Declaring the end of China’s one-child policy as a victory for civil liberties is premature. The Chinese government continues to intervene heavily in one of life’s most personal decisions and does not intend to give up control over family planning any time soon.

Interview with Daniel Leese

50 years after the start of the Cultural Revolution Xi Jinping tries to reconnect to China's Maoist heritage. But he won’t allow to mobilise the masses as Mao did, because he is afraid of losing control. Listen to Daniel Leese, professor of Chinese history at Freiburg University, in our MERICS Podcast.

China’s decision to subject foreign NGOs to strict government control has triggered international outrage. But the Overseas NGO Law, while further narrowing the space for political engagement in China, is not primarily an attempt to shut China off from Western influences. Rather, it is part of a strategy to develop a domestic – and domesticated – non-profit sector.

Donald Trump’s rants against China have not hurt his popularity in Chinese social media debates. China’s netizens view the Republican presidential candidate as a pragmatic businessman who could fix relations between the world’s two biggest economic powers. And many would certainly prefer him to Hillary Clinton. 

From book clubs to real estate and e-commerce – Ekkehard Rathgeber’s career in China mirrors the country’s tumultuous development since 1989. The German entrepreneur spoke about his experiences at the MERICS China Lounge.

Worker unrest mirrors China’s falling growth rates. A growing number of labour protests in the private construction and manufacturing sector may cause the government to reconsider its plans for much-needed reforms in the state sector.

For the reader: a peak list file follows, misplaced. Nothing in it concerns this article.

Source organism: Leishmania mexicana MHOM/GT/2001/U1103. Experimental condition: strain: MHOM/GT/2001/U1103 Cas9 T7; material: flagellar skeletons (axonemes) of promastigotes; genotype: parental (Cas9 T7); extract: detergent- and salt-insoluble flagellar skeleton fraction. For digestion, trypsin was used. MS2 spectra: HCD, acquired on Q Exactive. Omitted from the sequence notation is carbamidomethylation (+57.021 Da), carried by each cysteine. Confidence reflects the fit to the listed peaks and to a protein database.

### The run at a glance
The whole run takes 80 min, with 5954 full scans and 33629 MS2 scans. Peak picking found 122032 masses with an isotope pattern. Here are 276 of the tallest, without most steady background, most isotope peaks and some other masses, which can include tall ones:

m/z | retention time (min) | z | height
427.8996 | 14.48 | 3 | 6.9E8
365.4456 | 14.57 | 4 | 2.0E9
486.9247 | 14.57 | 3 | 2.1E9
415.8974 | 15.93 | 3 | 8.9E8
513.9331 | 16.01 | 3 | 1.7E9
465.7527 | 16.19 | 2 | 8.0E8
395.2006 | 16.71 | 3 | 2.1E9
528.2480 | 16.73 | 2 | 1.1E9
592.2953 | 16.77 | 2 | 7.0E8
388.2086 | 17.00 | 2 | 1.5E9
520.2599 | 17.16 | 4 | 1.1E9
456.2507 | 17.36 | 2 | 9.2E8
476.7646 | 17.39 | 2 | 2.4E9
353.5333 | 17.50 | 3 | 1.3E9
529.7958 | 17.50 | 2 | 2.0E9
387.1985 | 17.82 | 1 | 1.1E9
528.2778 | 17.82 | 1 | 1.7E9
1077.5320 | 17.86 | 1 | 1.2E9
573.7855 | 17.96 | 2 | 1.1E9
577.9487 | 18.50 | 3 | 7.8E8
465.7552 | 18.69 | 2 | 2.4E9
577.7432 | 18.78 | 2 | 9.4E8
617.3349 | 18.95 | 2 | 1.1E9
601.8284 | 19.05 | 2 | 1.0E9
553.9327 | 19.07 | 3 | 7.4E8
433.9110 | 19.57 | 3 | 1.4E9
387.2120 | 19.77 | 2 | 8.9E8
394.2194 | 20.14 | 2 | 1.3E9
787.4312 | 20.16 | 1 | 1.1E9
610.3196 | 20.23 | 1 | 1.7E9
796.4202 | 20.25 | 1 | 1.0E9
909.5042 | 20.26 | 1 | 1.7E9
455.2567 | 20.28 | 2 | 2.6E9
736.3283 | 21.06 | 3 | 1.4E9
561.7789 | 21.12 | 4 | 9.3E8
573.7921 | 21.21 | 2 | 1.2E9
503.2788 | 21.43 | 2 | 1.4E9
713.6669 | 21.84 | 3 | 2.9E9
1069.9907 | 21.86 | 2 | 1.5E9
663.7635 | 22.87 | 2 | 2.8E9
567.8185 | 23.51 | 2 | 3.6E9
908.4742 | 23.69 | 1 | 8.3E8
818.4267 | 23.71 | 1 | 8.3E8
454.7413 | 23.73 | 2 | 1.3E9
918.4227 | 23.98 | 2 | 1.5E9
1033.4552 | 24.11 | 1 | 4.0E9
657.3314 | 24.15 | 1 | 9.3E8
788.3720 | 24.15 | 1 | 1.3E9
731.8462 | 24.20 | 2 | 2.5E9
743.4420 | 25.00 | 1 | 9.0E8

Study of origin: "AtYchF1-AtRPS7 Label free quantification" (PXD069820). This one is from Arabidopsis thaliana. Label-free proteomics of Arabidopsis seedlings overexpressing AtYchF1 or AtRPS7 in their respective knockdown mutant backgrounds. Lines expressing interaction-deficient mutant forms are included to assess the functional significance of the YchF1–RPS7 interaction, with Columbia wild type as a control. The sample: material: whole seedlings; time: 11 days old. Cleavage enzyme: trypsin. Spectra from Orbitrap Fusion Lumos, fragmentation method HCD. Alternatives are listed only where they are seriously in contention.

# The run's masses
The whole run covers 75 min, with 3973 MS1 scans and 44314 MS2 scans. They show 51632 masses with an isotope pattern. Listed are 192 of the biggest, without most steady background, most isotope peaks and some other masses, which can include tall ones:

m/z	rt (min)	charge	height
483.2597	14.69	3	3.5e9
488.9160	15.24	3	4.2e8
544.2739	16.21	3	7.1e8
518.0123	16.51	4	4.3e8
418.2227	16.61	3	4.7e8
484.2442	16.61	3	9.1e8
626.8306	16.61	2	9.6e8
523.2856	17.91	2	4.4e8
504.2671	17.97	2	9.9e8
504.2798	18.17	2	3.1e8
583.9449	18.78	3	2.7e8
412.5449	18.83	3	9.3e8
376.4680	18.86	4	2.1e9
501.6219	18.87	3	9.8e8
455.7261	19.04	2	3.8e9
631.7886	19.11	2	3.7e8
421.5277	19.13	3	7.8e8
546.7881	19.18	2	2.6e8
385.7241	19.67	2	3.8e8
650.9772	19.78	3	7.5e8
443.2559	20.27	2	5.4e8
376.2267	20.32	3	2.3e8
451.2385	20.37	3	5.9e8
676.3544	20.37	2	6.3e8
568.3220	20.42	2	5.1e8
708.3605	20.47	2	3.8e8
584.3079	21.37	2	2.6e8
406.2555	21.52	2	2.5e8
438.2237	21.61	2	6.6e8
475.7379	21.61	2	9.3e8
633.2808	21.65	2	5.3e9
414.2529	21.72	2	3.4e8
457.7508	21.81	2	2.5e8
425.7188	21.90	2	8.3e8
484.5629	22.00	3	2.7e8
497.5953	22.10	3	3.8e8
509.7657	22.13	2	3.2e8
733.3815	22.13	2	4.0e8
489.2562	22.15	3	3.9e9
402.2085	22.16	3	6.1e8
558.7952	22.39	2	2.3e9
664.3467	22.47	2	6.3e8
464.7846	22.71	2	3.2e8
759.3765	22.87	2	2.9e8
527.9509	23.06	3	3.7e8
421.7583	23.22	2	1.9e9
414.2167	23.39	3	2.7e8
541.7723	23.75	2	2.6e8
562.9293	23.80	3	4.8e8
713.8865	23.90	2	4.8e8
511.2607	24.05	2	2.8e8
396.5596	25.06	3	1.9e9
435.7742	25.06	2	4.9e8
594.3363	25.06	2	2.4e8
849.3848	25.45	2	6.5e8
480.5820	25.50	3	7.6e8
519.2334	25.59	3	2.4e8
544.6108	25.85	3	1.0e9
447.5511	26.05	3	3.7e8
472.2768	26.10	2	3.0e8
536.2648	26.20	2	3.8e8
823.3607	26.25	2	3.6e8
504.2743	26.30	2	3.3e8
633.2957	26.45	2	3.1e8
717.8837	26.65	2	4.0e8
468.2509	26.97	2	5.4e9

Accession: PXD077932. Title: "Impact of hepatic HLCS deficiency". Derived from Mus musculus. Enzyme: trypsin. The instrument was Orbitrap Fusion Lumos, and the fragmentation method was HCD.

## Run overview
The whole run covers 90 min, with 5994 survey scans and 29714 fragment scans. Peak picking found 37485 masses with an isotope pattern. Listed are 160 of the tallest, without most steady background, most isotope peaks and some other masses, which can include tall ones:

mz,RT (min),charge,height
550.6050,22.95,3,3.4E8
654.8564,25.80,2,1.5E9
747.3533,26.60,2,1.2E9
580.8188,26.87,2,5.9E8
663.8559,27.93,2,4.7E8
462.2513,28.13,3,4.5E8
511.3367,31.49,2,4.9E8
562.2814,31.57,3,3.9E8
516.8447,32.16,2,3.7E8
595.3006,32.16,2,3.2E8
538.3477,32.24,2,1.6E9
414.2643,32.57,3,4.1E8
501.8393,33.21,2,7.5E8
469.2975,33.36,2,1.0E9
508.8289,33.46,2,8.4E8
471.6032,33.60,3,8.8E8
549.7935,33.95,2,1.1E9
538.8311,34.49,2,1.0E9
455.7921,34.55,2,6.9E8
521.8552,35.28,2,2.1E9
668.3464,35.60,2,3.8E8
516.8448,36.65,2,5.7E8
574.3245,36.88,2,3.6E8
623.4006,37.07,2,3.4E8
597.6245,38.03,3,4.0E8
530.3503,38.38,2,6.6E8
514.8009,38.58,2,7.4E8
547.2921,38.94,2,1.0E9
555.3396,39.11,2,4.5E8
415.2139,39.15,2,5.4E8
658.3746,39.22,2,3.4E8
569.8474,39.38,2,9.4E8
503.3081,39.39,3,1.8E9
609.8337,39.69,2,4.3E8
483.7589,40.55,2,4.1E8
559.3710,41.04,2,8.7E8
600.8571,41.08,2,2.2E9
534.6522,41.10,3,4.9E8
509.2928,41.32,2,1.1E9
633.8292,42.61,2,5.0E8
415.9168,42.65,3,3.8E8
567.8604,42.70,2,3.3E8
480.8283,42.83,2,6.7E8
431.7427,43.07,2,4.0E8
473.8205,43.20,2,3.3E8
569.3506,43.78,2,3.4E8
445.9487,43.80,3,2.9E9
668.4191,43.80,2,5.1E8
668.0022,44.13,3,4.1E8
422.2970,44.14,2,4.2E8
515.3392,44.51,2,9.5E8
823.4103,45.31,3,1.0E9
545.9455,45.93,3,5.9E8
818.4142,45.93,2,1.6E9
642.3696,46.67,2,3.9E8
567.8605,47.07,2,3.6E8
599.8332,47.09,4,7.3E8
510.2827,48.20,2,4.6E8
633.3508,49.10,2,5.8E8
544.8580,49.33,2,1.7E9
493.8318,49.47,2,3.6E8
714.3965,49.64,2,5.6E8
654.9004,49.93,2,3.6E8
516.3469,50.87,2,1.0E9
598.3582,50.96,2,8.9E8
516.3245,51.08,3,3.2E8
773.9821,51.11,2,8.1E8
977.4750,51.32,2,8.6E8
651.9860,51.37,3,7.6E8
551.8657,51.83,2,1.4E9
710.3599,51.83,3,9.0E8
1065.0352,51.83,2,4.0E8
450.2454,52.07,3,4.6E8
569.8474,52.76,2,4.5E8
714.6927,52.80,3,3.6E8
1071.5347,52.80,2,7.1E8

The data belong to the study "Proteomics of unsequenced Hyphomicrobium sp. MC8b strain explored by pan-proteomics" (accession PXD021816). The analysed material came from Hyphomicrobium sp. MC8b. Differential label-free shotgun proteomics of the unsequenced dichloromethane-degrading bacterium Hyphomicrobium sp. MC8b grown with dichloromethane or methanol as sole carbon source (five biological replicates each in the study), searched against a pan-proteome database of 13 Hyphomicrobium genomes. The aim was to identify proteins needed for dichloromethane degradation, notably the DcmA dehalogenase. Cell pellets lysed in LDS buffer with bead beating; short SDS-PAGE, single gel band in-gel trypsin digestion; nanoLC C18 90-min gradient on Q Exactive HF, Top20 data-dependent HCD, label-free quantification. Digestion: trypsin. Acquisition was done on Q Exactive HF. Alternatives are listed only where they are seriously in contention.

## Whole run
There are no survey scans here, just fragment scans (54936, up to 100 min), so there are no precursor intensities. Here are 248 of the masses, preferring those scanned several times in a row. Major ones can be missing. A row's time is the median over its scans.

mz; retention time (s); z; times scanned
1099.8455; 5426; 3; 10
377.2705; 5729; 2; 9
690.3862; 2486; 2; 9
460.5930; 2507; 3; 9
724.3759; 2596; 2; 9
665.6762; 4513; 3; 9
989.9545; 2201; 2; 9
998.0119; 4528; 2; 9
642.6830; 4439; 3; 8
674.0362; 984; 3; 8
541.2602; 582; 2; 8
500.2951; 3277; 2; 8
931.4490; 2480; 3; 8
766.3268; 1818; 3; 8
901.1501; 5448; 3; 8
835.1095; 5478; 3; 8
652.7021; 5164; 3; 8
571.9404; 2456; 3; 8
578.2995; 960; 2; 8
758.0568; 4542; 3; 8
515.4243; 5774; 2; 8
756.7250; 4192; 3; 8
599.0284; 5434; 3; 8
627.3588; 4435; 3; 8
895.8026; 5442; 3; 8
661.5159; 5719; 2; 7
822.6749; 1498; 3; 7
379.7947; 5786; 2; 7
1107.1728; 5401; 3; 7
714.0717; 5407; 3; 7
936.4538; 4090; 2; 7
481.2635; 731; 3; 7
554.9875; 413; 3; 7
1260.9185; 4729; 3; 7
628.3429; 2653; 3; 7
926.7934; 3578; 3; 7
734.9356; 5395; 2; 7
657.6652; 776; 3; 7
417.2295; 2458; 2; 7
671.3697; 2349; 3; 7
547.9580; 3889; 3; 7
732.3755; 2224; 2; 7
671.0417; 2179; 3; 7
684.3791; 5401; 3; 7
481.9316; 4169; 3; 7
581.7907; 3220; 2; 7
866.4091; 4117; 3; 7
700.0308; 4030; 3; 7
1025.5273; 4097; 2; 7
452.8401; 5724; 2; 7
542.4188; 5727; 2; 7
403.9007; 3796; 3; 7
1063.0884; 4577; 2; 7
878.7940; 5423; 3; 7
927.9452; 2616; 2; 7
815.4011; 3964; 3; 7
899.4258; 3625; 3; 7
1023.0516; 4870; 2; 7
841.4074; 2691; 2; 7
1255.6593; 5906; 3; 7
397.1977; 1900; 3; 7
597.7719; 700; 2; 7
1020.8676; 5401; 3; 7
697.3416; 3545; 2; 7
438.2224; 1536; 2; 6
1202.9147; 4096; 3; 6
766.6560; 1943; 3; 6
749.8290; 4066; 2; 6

Interview with Yuen-ying Chan

Media freedom in China has suffered under president Xi Jinping, and Professor Yuen-ying Chan agrees that these are hard times for Chinese journalists. In our MERICS Podcast, the director of the Journalism and Media Studies Centre at Hongkong University also argues that independent journalism in China still exists.

China's grand plan to become a football superpower are in line with a long list of ambitions to become No. 1 in the world - and its leaders are likely to pursue it with the same Determination.

Is the crack down on one of Hong Kong’s top newspapers a result of China’s stricter media policy or retaliation for a specific article? Or is it meant to boost the paper’s credibility as an independent news source before the impending takeover by Alibaba?

China's top entrepreneurs have stepped up their game to influence the country's political agenda. This year's National People's Congress provides evidence of that.

Like his predecessors, Xi Jinping has coined political terms to display visionary leadership. The evolution of these phrases provides a window into how political concepts are formed within the Party and how they are tested among the Public.

Like many other fragments of information that trickle out of the black box of China’s leadership, the new usage of the term “hexin” could mean several different—opposing—things.